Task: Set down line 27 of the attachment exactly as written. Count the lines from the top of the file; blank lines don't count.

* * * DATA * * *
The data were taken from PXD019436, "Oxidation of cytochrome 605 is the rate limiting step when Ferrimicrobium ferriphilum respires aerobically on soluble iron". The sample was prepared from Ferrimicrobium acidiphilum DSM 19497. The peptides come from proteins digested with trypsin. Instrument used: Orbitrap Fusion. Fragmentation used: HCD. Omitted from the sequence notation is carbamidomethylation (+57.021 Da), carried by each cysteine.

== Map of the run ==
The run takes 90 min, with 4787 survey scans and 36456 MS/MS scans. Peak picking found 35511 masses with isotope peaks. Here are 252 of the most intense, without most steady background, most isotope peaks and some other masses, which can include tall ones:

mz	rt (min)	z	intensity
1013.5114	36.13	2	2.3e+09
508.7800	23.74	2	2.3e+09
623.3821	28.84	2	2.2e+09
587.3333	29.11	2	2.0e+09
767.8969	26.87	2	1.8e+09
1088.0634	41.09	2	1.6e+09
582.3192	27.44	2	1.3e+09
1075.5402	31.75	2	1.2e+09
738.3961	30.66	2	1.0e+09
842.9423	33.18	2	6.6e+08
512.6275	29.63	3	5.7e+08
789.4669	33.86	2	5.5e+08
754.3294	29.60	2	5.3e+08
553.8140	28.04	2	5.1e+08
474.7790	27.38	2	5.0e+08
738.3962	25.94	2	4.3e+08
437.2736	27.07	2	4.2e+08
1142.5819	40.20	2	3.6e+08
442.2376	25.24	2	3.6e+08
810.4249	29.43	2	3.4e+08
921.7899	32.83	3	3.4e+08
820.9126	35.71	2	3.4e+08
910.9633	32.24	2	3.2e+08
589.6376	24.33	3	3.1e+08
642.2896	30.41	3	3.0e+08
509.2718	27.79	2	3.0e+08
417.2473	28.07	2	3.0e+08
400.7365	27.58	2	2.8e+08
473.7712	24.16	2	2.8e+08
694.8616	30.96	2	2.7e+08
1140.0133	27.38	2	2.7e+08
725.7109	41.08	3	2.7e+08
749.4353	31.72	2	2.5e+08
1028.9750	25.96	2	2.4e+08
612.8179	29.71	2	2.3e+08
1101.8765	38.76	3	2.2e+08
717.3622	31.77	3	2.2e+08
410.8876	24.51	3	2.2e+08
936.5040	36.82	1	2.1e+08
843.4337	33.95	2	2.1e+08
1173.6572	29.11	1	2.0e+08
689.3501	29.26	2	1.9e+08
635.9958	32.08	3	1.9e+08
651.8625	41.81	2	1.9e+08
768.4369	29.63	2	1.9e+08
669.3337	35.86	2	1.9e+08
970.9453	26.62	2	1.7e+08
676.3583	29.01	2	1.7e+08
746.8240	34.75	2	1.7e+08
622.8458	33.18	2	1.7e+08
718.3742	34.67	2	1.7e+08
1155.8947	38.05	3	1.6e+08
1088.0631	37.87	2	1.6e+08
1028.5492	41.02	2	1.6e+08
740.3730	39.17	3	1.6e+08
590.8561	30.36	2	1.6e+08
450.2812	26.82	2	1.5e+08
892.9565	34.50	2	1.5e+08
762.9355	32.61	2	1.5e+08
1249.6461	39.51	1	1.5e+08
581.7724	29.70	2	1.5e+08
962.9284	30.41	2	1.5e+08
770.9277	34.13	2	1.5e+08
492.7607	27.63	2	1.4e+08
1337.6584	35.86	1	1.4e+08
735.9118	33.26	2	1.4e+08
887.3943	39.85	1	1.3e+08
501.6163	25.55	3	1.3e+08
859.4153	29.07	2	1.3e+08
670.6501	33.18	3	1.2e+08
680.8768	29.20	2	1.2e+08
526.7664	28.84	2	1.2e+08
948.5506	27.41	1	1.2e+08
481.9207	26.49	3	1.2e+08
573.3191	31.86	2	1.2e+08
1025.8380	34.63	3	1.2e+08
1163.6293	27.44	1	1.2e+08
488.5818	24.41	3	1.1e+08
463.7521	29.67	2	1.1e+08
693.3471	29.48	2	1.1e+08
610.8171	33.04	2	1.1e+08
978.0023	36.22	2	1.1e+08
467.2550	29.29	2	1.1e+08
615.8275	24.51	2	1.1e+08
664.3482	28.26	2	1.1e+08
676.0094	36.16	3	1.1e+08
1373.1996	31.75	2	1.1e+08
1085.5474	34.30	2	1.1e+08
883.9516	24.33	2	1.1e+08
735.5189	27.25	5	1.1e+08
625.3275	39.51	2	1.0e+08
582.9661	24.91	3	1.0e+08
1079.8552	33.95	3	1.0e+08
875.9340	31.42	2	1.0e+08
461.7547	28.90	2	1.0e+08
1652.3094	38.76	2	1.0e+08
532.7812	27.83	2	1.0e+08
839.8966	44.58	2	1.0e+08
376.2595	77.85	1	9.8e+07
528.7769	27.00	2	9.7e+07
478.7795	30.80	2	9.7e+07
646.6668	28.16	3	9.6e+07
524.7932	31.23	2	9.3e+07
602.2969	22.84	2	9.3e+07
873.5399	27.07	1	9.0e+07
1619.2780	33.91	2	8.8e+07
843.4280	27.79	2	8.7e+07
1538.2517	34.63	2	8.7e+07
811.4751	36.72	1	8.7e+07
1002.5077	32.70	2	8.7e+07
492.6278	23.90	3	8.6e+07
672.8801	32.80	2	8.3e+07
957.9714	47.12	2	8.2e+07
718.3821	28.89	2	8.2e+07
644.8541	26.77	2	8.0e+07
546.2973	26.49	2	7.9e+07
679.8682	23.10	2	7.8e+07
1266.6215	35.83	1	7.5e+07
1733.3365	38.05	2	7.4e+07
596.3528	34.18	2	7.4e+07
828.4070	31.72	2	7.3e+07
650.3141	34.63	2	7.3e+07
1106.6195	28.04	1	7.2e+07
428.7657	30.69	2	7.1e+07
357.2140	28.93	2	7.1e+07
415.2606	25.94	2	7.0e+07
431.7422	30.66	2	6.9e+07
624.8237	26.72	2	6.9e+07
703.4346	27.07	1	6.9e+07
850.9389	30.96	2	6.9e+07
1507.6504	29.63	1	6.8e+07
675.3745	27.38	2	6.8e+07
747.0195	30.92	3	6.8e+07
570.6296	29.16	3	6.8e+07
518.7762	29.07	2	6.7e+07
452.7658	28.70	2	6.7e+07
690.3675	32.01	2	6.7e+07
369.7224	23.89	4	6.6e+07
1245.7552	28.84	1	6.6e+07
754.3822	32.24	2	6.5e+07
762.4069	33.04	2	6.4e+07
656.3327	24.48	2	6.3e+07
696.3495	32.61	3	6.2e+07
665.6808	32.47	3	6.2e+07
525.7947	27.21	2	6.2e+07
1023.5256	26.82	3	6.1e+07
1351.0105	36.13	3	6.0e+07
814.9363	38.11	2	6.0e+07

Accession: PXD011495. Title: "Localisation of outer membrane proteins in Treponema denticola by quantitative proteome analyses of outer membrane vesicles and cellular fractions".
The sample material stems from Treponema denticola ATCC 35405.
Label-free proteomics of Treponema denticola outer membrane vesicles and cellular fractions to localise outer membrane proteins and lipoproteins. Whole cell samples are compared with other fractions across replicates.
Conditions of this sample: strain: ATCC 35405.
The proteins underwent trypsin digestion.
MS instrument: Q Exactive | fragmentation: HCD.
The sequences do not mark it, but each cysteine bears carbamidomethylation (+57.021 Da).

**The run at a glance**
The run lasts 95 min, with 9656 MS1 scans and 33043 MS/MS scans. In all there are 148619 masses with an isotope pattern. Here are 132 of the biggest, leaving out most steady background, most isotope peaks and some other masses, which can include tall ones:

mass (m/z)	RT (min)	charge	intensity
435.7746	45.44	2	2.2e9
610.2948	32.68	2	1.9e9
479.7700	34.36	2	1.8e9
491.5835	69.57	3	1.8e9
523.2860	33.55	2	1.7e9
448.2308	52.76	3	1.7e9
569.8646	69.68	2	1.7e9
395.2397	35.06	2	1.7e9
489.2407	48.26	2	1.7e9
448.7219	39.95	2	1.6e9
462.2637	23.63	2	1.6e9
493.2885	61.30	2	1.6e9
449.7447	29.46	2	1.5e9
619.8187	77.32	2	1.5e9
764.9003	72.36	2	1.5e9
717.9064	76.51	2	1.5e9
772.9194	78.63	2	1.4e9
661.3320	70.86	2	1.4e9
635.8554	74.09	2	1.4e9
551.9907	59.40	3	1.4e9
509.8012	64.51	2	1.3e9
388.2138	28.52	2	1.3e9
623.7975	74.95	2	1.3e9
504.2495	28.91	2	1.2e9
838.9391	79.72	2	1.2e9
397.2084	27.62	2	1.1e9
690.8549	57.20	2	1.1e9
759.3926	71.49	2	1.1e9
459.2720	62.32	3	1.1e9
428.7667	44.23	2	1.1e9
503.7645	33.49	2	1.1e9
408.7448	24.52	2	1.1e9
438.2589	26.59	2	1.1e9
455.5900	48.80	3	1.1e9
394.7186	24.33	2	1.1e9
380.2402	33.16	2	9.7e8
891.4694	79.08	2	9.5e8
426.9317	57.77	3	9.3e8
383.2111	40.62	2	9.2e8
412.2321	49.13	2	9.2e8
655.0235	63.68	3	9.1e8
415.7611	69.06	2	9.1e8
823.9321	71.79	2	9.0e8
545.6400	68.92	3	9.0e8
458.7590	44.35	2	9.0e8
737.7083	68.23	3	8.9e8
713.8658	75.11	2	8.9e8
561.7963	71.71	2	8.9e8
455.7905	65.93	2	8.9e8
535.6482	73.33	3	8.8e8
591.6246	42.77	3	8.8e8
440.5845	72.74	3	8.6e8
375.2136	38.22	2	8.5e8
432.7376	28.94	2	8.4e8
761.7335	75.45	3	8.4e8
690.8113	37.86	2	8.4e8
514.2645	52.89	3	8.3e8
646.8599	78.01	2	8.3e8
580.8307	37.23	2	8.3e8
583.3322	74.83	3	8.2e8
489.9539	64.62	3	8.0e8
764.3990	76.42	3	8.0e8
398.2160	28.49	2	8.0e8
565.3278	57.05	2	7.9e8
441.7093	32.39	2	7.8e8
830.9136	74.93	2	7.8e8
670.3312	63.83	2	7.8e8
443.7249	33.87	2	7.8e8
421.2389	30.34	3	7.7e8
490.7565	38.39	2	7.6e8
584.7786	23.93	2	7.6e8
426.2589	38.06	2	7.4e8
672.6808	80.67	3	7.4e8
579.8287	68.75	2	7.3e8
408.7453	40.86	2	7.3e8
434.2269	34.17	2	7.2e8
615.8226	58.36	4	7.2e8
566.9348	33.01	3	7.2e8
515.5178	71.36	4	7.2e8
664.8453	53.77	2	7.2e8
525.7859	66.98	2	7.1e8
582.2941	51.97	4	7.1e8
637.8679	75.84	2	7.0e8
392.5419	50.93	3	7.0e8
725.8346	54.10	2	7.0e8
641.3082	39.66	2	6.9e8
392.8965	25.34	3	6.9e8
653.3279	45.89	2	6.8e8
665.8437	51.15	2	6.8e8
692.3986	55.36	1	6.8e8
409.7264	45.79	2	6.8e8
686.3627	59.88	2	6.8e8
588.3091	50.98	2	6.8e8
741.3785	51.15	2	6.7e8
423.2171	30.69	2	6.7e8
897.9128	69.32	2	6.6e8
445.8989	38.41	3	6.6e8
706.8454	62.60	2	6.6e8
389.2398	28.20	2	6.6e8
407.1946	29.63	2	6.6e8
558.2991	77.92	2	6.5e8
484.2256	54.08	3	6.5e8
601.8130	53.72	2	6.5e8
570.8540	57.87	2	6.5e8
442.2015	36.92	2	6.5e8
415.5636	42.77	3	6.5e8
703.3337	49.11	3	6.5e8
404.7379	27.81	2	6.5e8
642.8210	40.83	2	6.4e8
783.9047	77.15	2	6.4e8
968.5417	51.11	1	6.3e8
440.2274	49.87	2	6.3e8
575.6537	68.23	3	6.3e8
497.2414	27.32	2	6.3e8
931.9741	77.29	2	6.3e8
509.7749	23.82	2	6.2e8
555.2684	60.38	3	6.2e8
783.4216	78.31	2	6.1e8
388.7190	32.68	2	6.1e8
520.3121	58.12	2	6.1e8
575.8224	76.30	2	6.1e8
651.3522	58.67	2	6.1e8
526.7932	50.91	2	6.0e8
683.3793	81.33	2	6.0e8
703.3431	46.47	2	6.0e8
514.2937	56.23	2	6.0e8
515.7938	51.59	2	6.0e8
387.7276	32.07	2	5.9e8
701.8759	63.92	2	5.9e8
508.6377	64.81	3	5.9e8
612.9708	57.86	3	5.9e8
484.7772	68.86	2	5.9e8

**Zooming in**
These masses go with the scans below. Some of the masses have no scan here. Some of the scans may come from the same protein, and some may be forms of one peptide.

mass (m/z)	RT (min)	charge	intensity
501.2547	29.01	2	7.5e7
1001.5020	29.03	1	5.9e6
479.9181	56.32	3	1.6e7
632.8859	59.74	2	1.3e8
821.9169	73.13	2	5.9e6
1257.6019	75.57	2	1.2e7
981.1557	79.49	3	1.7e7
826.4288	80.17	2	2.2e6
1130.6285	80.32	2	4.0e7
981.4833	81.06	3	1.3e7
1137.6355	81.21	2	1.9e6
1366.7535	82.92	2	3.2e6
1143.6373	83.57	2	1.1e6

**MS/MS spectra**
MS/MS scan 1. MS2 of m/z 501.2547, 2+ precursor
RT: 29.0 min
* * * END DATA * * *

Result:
910.9633	32.24	2	3.2e+08